Ian Doescher's Shakespearean Back to the Future Retelling Improves on the Movie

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Ian Doescher's Shakespearean <i>Back to the Future</i> Retelling Improves on the Movie

“O, call back yesterday, bid time return.”
—William Shakespeare, Richard II

What if Back to the Future no longer seemed stuck in 1985, 2015 or 1885? What if the story really did span time?

With Ian Doescher’s Get Thee Back to the Future!, we’ve gotten as close as humanly possible. Doescher has made a trade of rendering today’s pop culture into Shakespearean plays, starting in 2013 by writing the Star Wars movies in Bardic lingo. With this week’s release of his Back to the Future and Mean Girls adaptations, he’s expanded his series of films-turned-Elizabethan-plays.

It makes sense that Doescher would take cues from William Shakespeare, as the playwright is already unfixed in time. In Julius Caesar, Shakespeare has Brutus say, “Peace! Count the clock.” And Cassius agrees, “The clock has stricken three.” That’s some powerful collective delusion, since clock tech didn’t exist in the Roman Republic. And in Troilus and Cressida, Hector rattles off a nod to Aristotle, a philosopher who wouldn’t be born for a thousand years.

Shakespeare’s a time traveler, just like Back to the Future’s Marty McFly. That’s why the movie works as a weird and wonderful Shakespearean play.

But no matter how clever the adapted version is, our emotional cues remain with the original work. Readers will anticipate iconic scenes, wondering how Doescher will handle Marty’s teenaged mom meeting her son from the future:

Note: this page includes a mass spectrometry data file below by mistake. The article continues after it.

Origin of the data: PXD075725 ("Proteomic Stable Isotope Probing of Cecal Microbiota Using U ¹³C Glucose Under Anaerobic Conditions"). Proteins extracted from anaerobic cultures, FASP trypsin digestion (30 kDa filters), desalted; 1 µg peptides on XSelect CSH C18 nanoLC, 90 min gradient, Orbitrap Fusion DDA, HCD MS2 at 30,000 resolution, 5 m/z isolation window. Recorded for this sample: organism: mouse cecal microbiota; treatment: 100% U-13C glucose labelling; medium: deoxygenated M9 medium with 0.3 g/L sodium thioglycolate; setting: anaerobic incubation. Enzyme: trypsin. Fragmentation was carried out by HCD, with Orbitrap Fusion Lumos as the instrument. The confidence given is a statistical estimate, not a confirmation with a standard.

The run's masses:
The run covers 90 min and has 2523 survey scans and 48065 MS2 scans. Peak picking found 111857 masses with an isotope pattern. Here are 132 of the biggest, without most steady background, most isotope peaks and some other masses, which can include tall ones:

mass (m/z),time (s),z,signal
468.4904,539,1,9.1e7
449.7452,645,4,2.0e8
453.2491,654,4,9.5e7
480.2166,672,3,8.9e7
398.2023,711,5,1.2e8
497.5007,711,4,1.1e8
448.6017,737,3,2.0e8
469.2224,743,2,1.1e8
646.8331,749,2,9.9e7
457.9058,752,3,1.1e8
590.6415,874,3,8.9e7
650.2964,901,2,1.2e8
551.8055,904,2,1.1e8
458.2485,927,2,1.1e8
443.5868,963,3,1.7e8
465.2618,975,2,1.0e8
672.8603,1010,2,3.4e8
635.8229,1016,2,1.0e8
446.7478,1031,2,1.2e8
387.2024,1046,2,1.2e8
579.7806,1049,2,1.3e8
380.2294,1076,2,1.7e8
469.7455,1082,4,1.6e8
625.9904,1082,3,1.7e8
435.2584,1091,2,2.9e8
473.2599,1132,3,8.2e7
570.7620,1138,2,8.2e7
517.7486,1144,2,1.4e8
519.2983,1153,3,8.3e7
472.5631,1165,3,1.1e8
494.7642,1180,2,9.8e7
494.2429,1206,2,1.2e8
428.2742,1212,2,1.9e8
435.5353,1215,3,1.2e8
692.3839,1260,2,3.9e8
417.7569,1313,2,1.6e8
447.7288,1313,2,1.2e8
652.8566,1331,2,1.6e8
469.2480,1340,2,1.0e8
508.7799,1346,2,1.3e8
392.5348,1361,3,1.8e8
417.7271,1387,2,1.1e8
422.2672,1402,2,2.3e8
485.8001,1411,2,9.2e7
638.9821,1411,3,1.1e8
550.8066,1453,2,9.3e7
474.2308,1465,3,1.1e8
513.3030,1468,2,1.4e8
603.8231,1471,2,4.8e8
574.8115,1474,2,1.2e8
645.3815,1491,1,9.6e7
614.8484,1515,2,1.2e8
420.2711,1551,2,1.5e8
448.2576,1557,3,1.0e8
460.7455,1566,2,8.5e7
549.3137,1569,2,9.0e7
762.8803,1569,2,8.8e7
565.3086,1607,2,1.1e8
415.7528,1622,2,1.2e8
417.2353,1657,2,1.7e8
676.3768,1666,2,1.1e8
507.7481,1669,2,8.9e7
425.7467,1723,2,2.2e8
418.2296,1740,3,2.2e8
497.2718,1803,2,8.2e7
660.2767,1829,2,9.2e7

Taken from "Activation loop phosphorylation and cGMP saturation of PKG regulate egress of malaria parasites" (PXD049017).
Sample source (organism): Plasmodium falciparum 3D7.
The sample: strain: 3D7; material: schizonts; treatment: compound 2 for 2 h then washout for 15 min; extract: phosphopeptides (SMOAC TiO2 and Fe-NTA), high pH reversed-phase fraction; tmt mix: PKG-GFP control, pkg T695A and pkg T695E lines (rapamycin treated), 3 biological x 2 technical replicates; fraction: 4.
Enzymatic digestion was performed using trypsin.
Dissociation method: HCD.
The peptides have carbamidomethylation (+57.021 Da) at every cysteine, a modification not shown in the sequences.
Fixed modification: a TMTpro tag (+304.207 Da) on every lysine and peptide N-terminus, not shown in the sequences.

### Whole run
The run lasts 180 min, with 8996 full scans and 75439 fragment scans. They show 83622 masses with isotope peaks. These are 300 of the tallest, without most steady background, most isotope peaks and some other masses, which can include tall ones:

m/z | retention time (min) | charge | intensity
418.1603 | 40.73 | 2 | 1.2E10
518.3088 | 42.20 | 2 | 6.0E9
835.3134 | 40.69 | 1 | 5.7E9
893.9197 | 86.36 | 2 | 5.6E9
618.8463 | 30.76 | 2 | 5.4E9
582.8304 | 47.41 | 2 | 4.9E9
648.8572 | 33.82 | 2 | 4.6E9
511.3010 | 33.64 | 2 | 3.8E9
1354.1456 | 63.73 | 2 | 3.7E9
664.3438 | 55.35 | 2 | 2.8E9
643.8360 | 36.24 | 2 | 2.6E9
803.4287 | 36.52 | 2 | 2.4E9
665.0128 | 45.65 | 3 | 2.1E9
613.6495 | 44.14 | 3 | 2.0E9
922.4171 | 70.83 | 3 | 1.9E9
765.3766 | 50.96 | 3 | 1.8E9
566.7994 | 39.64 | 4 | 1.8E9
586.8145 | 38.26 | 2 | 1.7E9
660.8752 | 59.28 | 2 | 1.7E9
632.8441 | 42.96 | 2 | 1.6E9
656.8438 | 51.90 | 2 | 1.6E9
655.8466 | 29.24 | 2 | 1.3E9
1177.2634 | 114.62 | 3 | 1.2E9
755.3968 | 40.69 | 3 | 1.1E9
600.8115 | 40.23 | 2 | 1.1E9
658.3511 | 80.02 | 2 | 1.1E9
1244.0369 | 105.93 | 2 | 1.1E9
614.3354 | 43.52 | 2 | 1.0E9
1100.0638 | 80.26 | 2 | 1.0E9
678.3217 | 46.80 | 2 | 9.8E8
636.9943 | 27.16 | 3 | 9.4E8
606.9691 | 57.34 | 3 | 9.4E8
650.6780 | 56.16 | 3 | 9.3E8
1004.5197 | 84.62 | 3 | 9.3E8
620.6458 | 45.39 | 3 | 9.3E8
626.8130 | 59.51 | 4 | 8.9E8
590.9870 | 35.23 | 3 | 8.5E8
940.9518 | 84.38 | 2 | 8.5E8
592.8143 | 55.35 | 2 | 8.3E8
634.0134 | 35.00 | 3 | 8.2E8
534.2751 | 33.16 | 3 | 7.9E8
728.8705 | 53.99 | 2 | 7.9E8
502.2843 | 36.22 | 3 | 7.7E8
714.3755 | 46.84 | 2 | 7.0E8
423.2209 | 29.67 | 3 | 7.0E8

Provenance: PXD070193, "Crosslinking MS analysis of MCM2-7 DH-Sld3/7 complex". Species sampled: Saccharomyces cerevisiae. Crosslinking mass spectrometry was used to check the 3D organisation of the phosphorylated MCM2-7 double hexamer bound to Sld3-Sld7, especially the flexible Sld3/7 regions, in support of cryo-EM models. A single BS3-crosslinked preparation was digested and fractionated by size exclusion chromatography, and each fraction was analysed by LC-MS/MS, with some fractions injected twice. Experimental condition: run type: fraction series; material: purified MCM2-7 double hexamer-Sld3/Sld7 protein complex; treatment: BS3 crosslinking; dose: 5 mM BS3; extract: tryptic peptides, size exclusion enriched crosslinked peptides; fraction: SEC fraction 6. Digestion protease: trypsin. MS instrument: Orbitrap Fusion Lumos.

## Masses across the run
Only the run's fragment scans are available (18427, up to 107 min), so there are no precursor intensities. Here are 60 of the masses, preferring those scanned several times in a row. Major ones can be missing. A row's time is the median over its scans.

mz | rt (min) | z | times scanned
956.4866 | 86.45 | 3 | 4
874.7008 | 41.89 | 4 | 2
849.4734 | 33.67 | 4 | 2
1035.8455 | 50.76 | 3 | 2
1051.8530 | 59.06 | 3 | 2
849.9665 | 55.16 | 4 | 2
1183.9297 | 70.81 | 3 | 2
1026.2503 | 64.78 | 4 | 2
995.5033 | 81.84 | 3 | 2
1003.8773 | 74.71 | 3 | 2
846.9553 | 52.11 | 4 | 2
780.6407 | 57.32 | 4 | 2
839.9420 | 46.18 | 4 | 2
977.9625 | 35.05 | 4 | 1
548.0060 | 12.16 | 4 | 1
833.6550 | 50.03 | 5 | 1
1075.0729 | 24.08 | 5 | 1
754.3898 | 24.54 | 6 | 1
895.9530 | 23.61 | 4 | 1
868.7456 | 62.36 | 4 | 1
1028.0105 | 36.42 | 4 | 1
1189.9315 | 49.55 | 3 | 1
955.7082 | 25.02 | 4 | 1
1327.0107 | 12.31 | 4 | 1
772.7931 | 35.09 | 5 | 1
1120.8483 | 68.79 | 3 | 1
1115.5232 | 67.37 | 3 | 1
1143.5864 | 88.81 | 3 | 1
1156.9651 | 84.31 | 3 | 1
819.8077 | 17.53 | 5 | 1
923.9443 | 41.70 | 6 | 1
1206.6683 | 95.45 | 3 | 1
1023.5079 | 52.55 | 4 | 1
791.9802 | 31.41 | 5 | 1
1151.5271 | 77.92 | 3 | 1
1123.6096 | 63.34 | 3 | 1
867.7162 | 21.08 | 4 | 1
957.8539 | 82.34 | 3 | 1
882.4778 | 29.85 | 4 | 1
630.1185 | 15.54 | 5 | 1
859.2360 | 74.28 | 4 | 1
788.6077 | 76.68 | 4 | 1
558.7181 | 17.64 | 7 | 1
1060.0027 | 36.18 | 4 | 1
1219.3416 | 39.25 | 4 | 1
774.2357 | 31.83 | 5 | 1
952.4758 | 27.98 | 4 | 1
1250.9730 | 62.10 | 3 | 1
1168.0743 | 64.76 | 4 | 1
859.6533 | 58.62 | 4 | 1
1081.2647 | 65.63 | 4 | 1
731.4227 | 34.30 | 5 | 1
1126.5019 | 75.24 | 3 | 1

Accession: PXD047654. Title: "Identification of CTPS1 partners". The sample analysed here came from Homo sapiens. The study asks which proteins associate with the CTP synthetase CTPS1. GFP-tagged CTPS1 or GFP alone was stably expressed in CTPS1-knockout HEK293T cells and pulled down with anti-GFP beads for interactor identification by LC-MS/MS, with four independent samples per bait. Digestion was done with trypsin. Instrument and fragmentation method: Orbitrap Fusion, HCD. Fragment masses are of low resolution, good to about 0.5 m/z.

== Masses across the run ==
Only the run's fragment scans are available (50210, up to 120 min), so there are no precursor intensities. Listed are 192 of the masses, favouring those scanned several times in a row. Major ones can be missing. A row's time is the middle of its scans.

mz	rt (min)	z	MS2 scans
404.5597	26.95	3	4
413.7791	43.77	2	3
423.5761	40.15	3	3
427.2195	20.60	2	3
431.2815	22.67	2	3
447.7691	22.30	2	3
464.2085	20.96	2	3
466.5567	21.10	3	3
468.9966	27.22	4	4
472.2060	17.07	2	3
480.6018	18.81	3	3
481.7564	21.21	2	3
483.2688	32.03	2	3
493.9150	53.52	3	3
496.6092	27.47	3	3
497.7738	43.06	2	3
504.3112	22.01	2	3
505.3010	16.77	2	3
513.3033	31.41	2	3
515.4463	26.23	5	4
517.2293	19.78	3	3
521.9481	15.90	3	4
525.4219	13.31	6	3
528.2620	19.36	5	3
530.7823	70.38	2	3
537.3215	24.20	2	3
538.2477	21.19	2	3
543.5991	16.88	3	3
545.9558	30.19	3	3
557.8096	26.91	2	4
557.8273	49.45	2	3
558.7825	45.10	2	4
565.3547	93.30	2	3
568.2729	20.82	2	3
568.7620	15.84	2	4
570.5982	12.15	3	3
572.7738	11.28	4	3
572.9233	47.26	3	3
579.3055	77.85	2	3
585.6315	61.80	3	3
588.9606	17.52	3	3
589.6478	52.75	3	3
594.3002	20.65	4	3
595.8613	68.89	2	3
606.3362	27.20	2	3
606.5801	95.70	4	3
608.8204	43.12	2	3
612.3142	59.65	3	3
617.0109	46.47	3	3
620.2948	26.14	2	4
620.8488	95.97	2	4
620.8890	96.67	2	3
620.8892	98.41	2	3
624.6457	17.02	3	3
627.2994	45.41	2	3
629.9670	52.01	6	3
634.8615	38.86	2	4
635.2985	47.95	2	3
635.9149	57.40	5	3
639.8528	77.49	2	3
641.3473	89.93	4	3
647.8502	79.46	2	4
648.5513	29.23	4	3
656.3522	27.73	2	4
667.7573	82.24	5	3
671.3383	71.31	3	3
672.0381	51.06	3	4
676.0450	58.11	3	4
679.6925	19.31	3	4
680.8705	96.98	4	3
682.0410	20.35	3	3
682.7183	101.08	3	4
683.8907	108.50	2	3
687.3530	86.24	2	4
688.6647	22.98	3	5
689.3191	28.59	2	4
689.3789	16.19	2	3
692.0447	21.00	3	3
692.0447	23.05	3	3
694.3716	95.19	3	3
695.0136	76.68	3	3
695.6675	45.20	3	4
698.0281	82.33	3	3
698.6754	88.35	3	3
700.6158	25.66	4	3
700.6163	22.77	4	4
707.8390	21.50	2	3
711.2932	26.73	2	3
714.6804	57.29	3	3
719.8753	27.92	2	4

In all my childhood hopes and girlish dreams,
Ne’er did I think the angels would deliver
A man unto my house, my room, my bed!
Such riches almost are too much abundance.
Yet I shall manage, for this injur’d youth
Is muscular and shapely, like a Greek,
And I, like Circe, shall give him my welcome.

get thee back cover-min.pngWe’ll never have an uncomplicated relationship with Shakespeare’s theoretical Back to the Future. And yet, it should be complicated. After all, Doescher’s book is the kind of adaptation Shakespeare spent his career crafting. The bard himself adapted work from a classical giant: Homer. Borrowing, reshaping and rehashing is the name of the game.

Doescher’s Shakespearean Back to the Future even improves on the film; he doesn’t have director Robert Zemeckis’ emotional distance from characters. Marty has passions and angers in the movie, but they’re never considered with Shakespeare’s sensitivity. It’s telling that Doescher delivers a stronger sense of “what Marty is feeling in X scene” than the original filmmaker.

Doescher is imitating Shakespeare, and Shakespeare follows a simple rule: Explain a character’s reaction through dialogue.

Shakespeare didn’t have special effects or grand sets; he had his actors, their costumes and some props. He had to build whole worlds using sentences and asides, all while the pit was hooting for more jigs. That’s what he was up against, and that’s why Doescher’s version of Back to the Future feels more interior and more alive than the original film.

The book is a gimmick, but what a gimmick! It’s a retelling of the recent past that is itself from a more recent past, recounted in the style of someone who ought to be in the distant past—yet it feels madly, beautifully present. The past is prologue, but Get Thee Back to the Future! reminds us that it’s present in every way that matters.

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